The Norwegian D number (D-nummer) is essential if you want to stay in Norway for longer than a typical vacation, and this is needed for opening a Norwegian bank account, which again is needed for most services like getting a cell phone plan, signing a gym membership, or taking university exams in Norway.
You will want to get a D number if you plan on staying longer than a few weeks, and even students who want to stay for only a semester should get a D number. The D number is your Norwegian National Identity number for as long as you stay, but how exactly do you get a D number in Norway?
To get a Norwegian D number, book an appointment with the tax office (Skatteetaten in Norwegian) and bring your passport or valid ID to the appointment. If you are a non-EU/EEA resident, you can also apply for a D number when you report to the police to get a resident permit when arriving in Norway. You will get your D number in the mail after 7 – 14 days (usually).
When going to the tax office, please fill in this form before going there. This will make it much faster to apply for the D number. The application for a D number is free of charge.
Other methods to getting a Norwegian D number
There are also a few different methods to get a D number, and as long as you got a valid ID it should be easy to get your hands on. Only EU or EEA citizens can get a D number from the sources in this article, so people from the rest of the world will need to get to a tax office.
Some employers will apply for a D number on your behalf before you arrive in Norway, while others have to get it for themselves. Ask your employer, because it will save you a lot of time if they get the D number ready before you arrive!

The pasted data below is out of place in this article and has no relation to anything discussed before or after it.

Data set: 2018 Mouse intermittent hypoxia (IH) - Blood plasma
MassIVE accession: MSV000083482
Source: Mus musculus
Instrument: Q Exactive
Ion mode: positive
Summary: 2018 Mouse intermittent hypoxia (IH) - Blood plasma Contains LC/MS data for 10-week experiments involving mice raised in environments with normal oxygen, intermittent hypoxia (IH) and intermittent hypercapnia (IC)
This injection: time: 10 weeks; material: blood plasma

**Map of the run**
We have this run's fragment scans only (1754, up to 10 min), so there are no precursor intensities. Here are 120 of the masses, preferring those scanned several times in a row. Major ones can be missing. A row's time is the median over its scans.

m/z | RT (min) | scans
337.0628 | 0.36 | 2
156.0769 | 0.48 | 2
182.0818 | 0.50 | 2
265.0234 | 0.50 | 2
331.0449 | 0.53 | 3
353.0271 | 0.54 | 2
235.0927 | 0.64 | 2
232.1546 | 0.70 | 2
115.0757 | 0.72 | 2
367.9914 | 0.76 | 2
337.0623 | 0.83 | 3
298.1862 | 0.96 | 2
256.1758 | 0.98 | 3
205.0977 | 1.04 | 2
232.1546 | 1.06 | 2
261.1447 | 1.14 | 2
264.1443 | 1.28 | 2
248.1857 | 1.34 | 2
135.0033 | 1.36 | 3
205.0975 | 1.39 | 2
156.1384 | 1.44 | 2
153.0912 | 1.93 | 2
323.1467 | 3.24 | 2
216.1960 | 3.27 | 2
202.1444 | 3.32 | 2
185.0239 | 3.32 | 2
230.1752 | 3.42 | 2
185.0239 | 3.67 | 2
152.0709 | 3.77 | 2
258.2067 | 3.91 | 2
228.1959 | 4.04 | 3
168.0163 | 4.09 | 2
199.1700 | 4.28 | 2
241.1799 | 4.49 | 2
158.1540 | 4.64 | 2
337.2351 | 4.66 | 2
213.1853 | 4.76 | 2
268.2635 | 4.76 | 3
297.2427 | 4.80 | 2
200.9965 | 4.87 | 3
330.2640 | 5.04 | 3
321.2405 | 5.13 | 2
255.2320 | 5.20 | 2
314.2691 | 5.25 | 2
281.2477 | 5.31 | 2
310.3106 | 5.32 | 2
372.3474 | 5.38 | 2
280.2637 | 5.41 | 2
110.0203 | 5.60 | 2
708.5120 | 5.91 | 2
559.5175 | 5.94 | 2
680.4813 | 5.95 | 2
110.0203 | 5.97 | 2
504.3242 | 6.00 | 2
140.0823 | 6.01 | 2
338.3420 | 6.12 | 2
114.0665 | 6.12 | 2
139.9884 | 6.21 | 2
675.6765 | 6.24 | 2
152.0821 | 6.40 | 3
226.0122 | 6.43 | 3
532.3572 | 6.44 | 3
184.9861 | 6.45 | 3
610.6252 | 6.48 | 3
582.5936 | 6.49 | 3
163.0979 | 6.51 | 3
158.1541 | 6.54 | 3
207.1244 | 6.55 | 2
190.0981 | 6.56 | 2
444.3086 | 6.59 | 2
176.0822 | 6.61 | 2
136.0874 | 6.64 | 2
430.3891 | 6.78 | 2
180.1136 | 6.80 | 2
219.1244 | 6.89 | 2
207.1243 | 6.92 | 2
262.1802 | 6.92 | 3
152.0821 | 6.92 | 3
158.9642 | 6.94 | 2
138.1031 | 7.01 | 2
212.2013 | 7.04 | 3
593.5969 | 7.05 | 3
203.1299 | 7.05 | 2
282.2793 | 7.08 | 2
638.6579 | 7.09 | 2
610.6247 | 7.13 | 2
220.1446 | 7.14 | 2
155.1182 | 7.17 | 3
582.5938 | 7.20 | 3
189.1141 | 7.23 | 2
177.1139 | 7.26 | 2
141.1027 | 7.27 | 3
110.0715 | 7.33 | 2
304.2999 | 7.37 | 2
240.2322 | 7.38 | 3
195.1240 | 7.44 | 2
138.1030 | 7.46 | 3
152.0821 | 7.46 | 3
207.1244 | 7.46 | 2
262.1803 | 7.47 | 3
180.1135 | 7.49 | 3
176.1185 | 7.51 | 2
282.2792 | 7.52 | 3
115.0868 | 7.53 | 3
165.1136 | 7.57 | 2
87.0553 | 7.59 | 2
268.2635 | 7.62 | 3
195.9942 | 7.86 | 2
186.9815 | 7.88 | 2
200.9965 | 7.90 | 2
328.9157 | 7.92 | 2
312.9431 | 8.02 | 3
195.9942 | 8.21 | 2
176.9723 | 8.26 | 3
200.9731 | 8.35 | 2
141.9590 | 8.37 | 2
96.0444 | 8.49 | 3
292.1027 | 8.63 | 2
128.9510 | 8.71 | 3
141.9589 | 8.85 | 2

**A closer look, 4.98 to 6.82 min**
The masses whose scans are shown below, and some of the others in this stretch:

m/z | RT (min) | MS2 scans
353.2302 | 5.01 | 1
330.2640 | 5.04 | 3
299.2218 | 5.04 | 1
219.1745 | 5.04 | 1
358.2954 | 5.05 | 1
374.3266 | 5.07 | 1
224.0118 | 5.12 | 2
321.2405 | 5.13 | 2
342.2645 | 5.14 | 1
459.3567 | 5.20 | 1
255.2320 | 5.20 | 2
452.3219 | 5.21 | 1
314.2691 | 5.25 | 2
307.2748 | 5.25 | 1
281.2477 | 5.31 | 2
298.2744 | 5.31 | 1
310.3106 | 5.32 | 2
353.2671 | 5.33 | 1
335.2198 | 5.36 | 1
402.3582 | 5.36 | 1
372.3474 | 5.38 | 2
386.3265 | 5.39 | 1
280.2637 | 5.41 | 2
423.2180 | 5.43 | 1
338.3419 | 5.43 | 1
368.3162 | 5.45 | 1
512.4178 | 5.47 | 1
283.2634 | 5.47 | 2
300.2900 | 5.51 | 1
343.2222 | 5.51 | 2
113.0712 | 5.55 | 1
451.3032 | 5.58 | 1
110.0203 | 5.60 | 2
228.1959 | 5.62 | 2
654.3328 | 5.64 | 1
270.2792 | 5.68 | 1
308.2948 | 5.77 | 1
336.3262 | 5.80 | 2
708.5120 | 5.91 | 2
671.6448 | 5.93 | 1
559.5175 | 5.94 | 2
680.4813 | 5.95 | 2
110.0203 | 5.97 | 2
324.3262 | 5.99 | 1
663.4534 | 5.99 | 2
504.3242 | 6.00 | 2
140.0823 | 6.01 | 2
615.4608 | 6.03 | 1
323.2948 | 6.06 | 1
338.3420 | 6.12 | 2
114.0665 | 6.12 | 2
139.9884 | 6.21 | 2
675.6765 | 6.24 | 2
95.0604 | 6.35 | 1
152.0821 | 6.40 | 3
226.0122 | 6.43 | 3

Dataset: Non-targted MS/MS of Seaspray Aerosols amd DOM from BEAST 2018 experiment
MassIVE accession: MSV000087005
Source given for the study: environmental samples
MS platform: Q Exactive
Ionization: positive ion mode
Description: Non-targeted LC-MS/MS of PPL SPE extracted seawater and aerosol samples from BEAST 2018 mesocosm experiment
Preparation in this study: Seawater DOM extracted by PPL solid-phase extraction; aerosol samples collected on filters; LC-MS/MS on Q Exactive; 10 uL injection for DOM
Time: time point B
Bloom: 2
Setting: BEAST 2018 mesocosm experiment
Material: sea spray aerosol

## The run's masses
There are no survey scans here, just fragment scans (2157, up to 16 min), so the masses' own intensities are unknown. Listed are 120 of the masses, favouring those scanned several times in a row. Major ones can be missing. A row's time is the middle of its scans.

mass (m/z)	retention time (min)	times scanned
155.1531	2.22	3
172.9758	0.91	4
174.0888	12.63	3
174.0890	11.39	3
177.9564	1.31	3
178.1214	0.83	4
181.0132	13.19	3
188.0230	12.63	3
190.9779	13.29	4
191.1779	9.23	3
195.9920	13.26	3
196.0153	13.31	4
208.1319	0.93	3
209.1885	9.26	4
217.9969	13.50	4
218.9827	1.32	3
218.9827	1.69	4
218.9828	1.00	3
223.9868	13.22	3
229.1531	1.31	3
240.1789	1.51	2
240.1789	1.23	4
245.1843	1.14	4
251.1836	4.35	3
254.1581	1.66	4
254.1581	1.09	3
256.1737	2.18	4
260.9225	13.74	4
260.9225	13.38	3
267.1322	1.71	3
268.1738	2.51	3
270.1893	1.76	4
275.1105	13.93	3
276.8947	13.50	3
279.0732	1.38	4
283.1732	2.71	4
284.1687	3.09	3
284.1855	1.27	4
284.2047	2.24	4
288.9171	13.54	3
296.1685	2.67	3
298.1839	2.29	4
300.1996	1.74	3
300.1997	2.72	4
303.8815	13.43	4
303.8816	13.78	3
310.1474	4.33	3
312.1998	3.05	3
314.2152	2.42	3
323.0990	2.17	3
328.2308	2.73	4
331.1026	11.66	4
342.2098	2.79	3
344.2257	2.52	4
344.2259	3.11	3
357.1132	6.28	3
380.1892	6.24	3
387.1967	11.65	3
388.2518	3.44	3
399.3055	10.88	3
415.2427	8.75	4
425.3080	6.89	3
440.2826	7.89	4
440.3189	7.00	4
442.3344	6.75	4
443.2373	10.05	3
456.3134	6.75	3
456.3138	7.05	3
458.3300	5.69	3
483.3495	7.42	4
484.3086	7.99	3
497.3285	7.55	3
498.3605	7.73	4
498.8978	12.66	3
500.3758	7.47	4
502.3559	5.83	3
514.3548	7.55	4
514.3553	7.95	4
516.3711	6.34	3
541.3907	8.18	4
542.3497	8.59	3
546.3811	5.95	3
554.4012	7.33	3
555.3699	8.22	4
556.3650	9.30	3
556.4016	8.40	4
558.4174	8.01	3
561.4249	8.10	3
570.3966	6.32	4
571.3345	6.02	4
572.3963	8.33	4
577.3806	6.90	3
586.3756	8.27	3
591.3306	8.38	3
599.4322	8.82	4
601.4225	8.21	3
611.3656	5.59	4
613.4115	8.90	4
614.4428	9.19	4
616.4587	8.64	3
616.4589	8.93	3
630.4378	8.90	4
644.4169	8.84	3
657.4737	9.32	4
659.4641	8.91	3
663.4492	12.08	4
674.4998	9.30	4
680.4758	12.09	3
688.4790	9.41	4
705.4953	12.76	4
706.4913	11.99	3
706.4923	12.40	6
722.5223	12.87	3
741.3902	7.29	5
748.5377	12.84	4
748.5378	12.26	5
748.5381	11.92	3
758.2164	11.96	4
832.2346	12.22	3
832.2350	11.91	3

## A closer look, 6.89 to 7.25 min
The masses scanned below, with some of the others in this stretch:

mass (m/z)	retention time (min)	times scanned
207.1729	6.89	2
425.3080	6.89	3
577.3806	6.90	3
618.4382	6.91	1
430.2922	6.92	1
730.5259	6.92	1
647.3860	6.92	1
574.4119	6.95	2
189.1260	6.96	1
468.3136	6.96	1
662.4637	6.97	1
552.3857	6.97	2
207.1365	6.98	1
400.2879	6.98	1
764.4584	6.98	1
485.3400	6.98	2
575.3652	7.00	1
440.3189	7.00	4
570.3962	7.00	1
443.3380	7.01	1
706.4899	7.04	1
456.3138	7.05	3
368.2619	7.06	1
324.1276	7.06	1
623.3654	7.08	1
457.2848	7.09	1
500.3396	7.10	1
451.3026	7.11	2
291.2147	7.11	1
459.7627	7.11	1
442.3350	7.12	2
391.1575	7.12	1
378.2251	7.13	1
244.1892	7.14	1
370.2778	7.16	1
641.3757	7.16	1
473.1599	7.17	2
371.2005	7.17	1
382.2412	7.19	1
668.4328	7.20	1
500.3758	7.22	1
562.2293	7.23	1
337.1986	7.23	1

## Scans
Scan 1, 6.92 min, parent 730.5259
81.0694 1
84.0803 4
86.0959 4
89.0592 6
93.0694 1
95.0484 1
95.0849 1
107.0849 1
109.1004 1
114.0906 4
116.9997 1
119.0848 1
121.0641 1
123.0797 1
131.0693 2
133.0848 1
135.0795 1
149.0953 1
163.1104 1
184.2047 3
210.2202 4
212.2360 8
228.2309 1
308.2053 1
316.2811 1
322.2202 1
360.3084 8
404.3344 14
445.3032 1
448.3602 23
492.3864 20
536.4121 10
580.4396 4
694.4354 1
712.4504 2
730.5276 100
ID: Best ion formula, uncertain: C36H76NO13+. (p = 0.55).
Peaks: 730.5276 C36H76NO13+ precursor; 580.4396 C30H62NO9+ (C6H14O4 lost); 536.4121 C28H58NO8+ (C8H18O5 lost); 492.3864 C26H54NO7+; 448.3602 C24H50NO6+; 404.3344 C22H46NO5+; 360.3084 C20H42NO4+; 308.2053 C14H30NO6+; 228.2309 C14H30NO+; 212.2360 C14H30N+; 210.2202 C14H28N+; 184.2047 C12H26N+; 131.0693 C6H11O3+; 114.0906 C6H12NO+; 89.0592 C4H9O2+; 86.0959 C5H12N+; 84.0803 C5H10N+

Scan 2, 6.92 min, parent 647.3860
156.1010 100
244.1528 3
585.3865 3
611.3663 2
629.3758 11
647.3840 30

The same goes for banks. Some banks will apply for a D number on your behalf, while other don’t want your business until after you have gotten this yourself. Newer passports with a fingerprint and biometrics are useful to convince the bank to let you get in business with them even without having a D number from the tax office.
As mentioned, the police will also help you out. Many people, who are moving to Norway will have to report to the police station within 90 days of arriving in Norway to get a resident permit. When you apply for this, the police will also apply for a D number for you, so you will get both of these at the same time.
If you are unsure about getting your D number, the correct place to go to is the tax office. This is their responsibility, and they will be more than happy to help you out either over the phone or in person. You will need to go in person to one of the offices to get your D number, since they will have to verify your ID or passport.
Here is a list of all the tax offices that can validate your ID and give you a D number.
What the D number is used for
The D number is considered a temporary Norwegian National Identity number, and you use this for lots of different purposes.
The most common uses are when you get a bank account, which you probably will want to do if you plan on staying in Norway.
Some house lords also require a D number when you are to sign a lease, but this is not really needed. Some will still want it though, so you might as well be prepared to get it when looking for a place to stay.